You’ve decided that it’s time to look for a speech therapist. Whether this decision has come as the result of working with your pediatrician or just following your gut instinct to investigate further, it wasn’t necessaprily an easy one to make. Nor is knowing what to look for and expect from your speech therapist, and we understand that completely. We’re here to help.
What Should You Look For In Your Speech Therapist?
One of the most important things you want to look for in a speech therapist for your child is disposition. While many speech therapists may be pediatric in education and experience, that doesn’t necessarily mean that he or she is child-friendly. In fact, many parents report that they’ve had unfortunate experiences with speech and language therapy because the therapist and their child simply didn’t ‘click.’
Obviously, different personality styles work differently with different and unique children. That’s a given. But, one of the most important things you need to look for in your child’s speech therapist is a level of comfort from your child when interacting.
The whole goal for your child in speech therapy is better communication, and your child is not comfortable with the therapist because they are less than…well, warm and fuzzy, that may be hindered. That’s not to say that every speech and language therapist should be oozing in the warm and fuzzies, but they certainly need to be child-friendly and comfortable with all ages of their pediatric clientele.
In the initial consult, look to see how your child engages, but more, how the therapist engages your child. Does the therapist get to your child’s level? Is his or her voice a soothing and encouraging one or one that may intimidate your child and make him or her withdraw? Does the therapist seem to have a genuine interest in what your child can and can’t do, as well as whether or not your child seems to be enjoying him or herself? These are essential factors to pay attention to, as they can directly affect the amount of progress your child will make.
Not every speech and language therapist can have decades of experience and education under his or her belt, nor should they be expected to in order to be a successful therapist. But, it’s important when looking for a speech therapist for your child that the one you choose has experience and education for your child.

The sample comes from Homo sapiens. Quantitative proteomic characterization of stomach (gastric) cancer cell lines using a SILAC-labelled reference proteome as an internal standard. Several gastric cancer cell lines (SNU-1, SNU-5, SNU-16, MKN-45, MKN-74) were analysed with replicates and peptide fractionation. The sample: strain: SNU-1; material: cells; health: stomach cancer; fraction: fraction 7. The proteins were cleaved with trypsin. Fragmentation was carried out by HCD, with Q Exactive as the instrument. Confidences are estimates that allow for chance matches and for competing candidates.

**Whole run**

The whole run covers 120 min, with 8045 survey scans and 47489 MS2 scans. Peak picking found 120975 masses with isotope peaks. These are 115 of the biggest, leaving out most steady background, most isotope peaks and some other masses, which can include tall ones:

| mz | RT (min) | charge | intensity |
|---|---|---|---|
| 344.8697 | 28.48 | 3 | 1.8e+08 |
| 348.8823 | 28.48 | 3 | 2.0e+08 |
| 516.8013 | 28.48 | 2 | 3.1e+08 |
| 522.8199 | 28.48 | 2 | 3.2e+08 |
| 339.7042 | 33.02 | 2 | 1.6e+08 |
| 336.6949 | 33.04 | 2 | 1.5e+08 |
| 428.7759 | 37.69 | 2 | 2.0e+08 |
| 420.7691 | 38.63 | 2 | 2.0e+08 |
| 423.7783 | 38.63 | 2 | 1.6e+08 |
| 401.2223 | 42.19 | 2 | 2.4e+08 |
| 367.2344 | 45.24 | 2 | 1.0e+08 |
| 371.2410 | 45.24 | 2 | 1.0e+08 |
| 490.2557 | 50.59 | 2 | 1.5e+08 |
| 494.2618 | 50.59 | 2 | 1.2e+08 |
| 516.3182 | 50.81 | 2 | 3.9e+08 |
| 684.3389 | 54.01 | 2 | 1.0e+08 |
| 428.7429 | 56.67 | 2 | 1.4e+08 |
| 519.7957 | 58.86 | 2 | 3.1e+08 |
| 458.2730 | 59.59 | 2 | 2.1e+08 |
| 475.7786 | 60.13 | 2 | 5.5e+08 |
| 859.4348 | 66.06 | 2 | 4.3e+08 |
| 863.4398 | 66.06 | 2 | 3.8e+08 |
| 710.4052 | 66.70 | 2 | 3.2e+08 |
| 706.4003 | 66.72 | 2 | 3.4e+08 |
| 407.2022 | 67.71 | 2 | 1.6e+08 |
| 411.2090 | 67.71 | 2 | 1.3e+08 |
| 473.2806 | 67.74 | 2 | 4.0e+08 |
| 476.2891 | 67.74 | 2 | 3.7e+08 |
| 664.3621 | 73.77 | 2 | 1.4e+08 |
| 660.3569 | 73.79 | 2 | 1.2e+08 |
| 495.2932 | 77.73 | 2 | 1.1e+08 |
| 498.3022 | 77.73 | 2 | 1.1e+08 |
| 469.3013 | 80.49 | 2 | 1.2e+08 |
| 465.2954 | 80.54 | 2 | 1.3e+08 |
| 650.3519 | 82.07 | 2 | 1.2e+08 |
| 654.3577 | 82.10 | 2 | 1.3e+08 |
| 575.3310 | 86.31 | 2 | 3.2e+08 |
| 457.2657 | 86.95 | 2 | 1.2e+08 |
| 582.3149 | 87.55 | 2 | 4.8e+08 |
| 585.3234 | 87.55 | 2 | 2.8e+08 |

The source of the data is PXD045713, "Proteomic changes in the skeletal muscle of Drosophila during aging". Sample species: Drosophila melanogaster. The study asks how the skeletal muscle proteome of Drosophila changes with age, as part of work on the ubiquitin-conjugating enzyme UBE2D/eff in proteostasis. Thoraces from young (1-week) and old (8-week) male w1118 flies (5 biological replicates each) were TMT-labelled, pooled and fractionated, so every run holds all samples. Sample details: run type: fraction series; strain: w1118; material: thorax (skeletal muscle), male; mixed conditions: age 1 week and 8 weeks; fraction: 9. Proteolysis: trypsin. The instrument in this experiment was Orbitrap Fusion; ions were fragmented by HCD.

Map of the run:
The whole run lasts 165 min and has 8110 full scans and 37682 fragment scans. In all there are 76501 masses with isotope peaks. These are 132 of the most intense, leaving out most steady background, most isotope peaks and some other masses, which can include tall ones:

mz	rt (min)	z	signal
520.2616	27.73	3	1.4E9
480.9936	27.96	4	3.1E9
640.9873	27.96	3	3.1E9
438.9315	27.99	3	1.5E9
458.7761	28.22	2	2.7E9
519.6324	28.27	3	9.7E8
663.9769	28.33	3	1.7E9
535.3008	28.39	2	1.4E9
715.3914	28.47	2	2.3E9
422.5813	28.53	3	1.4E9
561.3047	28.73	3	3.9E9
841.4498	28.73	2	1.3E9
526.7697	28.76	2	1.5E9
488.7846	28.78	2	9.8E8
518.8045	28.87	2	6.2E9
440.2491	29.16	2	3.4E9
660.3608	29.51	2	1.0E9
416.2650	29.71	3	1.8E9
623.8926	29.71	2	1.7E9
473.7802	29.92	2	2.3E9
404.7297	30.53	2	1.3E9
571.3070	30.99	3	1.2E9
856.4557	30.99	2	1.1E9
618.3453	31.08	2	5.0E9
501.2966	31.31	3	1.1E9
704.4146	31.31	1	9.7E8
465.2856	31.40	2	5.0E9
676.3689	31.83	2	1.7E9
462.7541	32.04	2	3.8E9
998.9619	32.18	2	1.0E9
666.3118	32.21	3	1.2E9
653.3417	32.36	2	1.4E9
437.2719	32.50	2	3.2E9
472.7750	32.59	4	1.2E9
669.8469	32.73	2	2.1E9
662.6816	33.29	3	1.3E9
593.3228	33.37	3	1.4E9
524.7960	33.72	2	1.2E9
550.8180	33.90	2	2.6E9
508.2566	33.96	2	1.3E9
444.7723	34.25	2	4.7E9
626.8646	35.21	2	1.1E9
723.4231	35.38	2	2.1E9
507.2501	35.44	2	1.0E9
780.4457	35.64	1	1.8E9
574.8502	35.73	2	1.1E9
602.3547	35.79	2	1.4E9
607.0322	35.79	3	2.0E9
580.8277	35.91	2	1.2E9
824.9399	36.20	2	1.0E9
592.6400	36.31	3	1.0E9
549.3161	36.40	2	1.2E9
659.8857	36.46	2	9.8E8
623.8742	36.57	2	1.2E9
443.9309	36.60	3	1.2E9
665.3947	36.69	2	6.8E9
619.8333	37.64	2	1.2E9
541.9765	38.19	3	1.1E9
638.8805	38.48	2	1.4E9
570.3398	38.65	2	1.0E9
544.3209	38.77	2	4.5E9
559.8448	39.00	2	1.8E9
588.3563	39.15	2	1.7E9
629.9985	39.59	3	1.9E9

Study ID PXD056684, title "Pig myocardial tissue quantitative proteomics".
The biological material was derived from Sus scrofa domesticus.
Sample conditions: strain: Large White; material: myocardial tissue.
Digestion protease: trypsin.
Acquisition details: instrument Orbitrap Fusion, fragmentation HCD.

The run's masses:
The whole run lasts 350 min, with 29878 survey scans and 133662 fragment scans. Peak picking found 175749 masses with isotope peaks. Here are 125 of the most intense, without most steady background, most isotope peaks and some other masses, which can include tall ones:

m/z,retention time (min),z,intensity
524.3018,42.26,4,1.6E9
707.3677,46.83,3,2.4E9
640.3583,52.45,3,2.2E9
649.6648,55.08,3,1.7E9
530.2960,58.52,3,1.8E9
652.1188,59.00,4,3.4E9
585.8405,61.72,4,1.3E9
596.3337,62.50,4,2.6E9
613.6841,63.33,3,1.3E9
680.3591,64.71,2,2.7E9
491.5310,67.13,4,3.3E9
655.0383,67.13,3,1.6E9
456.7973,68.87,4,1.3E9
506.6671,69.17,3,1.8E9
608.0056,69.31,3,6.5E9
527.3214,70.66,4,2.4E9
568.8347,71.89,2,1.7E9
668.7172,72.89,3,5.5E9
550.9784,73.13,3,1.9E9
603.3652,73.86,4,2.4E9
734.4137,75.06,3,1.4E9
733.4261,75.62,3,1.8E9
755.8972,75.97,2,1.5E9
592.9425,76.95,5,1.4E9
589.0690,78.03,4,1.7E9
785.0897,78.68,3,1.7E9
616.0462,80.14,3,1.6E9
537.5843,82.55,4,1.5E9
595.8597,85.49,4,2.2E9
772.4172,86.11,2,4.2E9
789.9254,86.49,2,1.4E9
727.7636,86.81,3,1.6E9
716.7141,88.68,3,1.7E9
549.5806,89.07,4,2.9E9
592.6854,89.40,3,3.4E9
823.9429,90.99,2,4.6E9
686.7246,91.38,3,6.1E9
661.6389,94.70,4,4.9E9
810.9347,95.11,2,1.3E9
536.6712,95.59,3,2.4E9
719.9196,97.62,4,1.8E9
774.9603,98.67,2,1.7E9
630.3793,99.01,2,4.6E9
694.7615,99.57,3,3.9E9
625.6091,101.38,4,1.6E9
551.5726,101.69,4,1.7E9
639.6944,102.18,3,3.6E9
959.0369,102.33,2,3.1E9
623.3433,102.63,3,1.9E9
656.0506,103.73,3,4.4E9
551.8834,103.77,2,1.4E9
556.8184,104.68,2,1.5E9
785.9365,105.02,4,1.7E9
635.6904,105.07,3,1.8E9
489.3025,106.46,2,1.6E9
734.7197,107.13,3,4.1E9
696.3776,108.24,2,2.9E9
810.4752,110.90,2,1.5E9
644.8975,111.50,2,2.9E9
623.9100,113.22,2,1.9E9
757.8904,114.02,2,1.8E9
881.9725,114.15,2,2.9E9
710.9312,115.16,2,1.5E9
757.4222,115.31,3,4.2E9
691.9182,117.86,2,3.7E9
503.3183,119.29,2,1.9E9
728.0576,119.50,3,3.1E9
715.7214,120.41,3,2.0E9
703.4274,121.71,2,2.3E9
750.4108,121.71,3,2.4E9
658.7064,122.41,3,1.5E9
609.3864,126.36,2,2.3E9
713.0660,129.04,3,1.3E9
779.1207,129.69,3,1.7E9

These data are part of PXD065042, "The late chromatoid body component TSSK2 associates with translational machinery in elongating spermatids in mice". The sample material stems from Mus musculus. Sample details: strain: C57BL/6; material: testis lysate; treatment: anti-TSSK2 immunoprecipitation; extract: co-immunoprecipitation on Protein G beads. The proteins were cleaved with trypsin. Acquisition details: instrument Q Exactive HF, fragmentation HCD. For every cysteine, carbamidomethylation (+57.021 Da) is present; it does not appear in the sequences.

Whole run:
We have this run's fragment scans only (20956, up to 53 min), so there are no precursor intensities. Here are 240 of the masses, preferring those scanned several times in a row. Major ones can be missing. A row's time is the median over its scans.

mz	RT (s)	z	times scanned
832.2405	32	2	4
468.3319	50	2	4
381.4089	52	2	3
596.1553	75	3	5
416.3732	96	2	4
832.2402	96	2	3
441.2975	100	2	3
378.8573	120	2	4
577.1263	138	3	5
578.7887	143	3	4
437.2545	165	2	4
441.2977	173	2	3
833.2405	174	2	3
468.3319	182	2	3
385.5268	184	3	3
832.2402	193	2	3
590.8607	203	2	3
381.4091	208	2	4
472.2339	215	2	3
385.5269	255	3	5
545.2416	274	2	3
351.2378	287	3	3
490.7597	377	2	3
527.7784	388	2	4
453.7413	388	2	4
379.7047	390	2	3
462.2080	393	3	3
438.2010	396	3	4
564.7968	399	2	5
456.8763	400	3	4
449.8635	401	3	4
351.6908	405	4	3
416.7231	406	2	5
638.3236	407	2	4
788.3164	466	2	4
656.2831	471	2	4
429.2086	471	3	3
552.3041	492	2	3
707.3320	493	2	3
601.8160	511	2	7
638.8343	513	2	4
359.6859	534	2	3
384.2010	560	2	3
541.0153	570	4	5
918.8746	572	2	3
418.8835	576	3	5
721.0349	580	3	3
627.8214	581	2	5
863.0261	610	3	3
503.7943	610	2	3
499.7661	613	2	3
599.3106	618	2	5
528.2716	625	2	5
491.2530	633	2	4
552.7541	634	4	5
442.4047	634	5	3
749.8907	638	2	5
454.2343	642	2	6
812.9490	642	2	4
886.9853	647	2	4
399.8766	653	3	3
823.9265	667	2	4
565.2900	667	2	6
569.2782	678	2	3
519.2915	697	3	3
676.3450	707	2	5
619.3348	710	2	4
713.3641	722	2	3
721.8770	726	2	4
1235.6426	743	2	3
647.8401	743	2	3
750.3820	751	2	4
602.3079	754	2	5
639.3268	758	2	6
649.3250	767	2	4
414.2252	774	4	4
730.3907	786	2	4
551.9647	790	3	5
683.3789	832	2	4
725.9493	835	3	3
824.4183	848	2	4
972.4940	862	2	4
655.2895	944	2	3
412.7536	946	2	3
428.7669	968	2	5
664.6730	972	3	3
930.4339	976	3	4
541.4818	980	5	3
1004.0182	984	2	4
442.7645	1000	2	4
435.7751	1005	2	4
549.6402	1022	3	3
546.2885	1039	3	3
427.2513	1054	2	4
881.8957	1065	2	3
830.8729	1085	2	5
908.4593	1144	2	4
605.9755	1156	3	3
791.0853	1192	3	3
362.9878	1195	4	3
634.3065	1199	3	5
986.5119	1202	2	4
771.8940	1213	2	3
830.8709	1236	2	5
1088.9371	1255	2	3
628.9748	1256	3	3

While licensing requirements vary from state to state, all 50 states require a speech therapist to have a Master’s Degree in speech pathology or Communication Sciences in disorders to practice as therapists. A Master’s is the basic requirement, and many speech therapists continue in their education post-Masters as they obtain additional certifications as well. The American Speech-Language-Hearing Association (ASHA) is a great place to start looking for a speech therapist because all members have passed a national exam for certification.
When looking for a speech therapist for your child, you’ll want to ask about their level of experience with children who are similar to yours. If your child has a feeding issue and no articulation or enunciation issues, odds are someone who specializes in the mechanics of speech is not as valuable to you as one who has lots of experience with children who have feeding disorders.
In the same vein, while some children’s issues are more speech-related, others are language, and while training may be the same for two therapists, their personal experiences with caseloads may be different. It’s not rude to ask those questions, and ask about their experience levels, nor is it rude to ask whether the treatments they recommend are research-based and how much so.
While your child needs to feel the speech therapist is friendly, you need to be confident that he or she is capable of treating your child with efficacy.
Teamwork Makes The Dream Work
When you first ask yourself what to look for and expect from your speech therapist, it’s important to realize that you should be looking for someone who is asking the same about their client’s parents. A good therapist will know that you are your child’s best teacher, source of information and advocate, and the therapist will not only recognize you as a partner but want you to be involved.
The speech therapist you look for should expect that you want to help as you can, and you should expect that they consider you part of the interventions because they only spend such a limited time with your child.
You should also expect that your therapist includes you in making decisions about treatment and interventions. You know your child best, and if you don’t feel an intervention may be the best use of your child’s time, you should feel free to voice those opinions. A good therapist will take them into account and together, you can come up with ways to at least give them a shot before you rule them out. The best speech therapists will not only observe and listen to your child when working with them but will do so with you because you are such an integral part of your child’s learning and growing.
Speech and language intervention is a team effort, and being involved is definitely what you should look for and expect from your speech therapist. If you don’t feel that you are being treated as a partner, don’t feel bad about looking elsewhere.
There are so many excellent speech and language therapists out there, we’re sure you’ll find the perfect fit.